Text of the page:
The Montara oil spill in the Timor Sea that lasted for three months in late 2009 was large but affected no countries directly and is certainly a long way from the Gulf of Mexico and BP. However there are enough similarities for considerable media attention to be focused on the investigative report into the incident that was handed to the Australian Government on 17 June 2010.
The Australian Resources Minister, Martin Ferguson, acknowledged the receipt of the commission of inquiry’s final report but will not be releasing it yet.
Greens Senator Rachel Seiwert has said:
“The release of all information available to date is essential for the development of new regulatory and environmental procedures…. We need to be better prepared to respond to future disasters in our precious marine environment.”
Seiwert has at least acknowledged the global context of the report:
“Halliburton is reported to have carried out cementing work on both the Montara well and the US Deepwater Horizon well in the Gulf of Mexico. The failure of this cementing has been linked in the media to both spills.”
Speculation is that the report will recommend a “single national regulator for off-shore drilling” according to the Australian Financial Review (AFR) on 19 June 2010 (p5. not available online). This is another major issue where the Western Australian government will be in conflict with the federal government not be happy but then, Resources Minister Ferguson has spoken against this option in the past.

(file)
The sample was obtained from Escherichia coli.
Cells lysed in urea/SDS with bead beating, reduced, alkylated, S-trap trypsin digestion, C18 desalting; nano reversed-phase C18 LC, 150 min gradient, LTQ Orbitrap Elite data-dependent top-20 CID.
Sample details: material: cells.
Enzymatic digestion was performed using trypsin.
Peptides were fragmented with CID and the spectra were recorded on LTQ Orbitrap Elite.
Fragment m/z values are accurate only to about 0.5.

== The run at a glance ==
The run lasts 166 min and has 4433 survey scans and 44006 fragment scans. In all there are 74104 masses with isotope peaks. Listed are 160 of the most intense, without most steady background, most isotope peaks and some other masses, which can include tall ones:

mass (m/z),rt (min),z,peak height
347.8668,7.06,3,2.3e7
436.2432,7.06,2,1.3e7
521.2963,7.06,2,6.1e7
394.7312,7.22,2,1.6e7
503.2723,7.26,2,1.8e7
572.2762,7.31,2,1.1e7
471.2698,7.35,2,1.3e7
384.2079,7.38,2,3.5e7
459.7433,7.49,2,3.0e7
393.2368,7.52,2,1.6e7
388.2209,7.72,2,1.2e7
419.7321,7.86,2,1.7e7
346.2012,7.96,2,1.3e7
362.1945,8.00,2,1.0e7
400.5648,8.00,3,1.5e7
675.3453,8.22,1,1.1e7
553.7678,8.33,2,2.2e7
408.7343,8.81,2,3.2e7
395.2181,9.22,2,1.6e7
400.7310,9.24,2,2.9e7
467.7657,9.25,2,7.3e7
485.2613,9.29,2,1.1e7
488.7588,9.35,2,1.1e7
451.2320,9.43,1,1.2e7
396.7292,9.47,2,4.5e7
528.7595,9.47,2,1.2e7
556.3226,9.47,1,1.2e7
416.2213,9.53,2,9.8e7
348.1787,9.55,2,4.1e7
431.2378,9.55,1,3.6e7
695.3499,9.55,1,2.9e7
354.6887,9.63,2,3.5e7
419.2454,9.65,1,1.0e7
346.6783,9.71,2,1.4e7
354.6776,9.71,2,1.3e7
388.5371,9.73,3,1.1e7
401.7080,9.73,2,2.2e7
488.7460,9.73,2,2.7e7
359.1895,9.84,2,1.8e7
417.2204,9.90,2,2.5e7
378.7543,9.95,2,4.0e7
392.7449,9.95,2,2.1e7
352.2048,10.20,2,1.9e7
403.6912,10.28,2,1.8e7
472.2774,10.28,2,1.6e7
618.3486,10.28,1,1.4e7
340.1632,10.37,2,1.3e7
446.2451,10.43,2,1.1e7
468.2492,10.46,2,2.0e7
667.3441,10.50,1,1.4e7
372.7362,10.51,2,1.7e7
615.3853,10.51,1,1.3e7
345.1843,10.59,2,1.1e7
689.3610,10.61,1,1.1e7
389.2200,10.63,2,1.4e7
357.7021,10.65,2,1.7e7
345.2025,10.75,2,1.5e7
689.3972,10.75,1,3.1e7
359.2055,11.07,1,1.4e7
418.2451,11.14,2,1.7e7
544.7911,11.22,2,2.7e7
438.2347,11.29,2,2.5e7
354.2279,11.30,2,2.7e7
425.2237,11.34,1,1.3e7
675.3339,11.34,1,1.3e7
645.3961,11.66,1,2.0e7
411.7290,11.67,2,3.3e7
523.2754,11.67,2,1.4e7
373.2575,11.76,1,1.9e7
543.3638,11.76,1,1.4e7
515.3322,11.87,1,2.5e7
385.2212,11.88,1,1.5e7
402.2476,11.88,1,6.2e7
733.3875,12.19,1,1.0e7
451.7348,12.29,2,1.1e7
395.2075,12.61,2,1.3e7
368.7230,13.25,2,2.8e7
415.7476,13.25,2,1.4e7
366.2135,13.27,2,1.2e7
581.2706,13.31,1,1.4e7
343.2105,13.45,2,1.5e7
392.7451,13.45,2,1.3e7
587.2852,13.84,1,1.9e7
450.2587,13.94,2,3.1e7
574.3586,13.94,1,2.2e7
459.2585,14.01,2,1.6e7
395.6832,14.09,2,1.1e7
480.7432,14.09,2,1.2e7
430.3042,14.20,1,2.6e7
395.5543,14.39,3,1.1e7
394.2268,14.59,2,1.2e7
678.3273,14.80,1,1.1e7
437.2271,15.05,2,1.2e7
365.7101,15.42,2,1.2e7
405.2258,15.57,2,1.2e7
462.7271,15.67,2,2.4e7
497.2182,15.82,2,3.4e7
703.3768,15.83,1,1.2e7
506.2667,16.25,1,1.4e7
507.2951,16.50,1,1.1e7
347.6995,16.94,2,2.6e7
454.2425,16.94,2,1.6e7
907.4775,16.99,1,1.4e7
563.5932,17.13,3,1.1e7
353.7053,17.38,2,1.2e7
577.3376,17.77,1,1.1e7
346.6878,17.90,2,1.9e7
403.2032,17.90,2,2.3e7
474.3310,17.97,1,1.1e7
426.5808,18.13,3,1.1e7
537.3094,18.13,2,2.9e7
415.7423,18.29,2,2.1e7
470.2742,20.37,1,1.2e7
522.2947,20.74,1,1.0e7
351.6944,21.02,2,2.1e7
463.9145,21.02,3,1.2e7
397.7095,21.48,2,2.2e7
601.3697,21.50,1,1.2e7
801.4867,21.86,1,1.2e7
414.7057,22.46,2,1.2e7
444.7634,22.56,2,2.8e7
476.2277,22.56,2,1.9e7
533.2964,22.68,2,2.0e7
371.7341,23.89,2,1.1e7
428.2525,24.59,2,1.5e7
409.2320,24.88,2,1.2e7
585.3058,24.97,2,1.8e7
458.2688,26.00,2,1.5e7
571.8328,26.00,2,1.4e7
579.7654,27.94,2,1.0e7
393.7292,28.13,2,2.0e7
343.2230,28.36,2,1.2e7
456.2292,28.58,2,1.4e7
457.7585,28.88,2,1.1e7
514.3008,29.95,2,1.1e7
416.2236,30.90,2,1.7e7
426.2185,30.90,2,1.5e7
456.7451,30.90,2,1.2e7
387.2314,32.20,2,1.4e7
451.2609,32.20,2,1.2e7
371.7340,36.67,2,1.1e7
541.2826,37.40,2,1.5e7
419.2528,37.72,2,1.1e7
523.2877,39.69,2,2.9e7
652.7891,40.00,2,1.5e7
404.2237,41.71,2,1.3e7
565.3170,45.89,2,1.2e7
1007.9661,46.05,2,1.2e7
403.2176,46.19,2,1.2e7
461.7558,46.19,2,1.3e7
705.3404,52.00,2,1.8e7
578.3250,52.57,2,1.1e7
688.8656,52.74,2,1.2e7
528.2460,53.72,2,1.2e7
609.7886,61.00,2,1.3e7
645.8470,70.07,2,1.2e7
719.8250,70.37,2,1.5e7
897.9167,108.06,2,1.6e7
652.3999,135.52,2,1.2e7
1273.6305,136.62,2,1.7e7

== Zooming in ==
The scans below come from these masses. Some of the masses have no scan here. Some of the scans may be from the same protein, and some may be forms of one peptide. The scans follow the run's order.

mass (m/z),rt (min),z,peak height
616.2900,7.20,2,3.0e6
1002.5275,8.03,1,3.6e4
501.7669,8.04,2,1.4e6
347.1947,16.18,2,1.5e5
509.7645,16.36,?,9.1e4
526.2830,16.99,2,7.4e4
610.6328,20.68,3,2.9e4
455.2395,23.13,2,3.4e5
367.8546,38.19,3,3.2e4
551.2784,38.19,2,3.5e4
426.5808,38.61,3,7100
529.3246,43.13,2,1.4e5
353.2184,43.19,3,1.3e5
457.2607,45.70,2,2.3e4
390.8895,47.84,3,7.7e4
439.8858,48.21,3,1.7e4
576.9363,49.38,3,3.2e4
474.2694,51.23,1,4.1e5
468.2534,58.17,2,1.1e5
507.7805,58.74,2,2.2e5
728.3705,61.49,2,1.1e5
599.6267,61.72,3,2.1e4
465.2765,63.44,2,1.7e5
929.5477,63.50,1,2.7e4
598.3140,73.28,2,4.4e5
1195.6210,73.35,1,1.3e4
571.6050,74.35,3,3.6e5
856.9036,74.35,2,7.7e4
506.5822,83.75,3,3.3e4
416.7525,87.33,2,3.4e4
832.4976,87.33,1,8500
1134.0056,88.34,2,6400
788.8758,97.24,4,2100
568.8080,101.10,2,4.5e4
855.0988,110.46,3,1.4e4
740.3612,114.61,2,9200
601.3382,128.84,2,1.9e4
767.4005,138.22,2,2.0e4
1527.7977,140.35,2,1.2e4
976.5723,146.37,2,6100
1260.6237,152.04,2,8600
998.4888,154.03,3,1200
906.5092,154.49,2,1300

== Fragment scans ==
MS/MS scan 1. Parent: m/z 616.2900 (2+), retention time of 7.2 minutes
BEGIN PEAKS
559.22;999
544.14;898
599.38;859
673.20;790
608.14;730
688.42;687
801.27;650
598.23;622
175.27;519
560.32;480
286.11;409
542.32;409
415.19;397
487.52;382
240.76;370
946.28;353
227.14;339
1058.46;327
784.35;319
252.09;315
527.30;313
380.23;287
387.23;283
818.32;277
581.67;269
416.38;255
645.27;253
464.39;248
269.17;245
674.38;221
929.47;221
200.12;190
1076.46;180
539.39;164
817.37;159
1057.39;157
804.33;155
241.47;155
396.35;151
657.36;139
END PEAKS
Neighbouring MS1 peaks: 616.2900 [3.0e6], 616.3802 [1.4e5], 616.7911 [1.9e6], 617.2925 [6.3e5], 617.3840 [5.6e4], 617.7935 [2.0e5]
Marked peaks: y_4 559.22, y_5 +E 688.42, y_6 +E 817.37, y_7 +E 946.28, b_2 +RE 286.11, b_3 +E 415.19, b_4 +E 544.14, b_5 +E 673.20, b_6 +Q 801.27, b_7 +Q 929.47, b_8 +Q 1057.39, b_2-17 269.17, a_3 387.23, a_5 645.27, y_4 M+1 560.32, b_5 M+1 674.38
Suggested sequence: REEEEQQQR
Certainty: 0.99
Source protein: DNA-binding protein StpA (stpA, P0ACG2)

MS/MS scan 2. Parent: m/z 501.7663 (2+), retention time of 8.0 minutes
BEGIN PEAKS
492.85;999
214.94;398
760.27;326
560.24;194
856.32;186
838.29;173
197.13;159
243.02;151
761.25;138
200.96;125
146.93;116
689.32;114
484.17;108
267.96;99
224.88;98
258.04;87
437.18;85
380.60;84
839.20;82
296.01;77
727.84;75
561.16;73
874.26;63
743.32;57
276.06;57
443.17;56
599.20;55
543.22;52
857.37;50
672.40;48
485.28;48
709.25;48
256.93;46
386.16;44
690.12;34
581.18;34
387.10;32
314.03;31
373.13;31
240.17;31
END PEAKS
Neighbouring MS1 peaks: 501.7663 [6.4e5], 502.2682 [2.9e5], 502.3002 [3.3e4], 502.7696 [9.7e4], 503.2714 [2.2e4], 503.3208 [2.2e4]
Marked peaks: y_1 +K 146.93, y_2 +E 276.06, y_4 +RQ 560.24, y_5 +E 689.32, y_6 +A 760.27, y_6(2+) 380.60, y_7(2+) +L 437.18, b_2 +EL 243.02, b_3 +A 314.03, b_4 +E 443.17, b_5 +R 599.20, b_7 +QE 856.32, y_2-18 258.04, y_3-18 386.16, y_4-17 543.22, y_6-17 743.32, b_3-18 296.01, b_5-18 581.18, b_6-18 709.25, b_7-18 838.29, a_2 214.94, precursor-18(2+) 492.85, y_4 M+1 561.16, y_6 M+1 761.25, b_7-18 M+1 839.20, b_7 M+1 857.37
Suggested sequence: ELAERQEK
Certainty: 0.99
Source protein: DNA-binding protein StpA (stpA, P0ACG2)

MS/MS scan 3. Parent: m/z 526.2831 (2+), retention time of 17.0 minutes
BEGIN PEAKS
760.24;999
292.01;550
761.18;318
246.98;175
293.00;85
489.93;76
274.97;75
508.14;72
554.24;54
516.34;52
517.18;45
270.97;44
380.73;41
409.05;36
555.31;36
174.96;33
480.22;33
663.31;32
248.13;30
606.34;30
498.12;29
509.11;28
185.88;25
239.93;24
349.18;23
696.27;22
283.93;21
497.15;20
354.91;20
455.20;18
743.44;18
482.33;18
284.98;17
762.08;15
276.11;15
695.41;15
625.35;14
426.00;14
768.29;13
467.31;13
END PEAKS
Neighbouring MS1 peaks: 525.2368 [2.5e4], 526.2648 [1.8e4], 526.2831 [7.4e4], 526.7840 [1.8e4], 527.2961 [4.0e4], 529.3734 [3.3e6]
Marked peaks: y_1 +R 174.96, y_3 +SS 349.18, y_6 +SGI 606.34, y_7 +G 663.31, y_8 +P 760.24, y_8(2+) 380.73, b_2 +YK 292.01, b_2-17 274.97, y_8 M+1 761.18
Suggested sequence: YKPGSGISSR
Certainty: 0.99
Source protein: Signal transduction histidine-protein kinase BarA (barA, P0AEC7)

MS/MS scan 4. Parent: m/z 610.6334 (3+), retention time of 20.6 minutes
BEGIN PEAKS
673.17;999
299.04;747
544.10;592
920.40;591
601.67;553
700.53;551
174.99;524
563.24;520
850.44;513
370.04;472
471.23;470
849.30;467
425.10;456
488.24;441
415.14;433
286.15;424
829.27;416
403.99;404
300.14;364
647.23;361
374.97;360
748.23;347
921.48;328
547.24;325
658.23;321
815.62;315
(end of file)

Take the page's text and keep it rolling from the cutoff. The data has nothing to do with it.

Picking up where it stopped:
The AFR quotes the COO of Roc Oil, Alan Linn:
“It was always our feeling that [Montara] would be a game-changer for the Australian industry….The Deepwater Horizon on top of that will fundamentally change the way the industry is regulated. It has to.”
In a similar situation to President Obama, government are deciding that the industry must be better regulated but not to the extent that investment is less attractive. The US is dealing with a British company, Australia is dealing with a Thai company, both have drilling options elsewhere. The political challenges should not be underestimated but all this does is call on leadership but a new leadership that may be willing to risk a hit on the corporations’ share price or a reduction in tax revenue.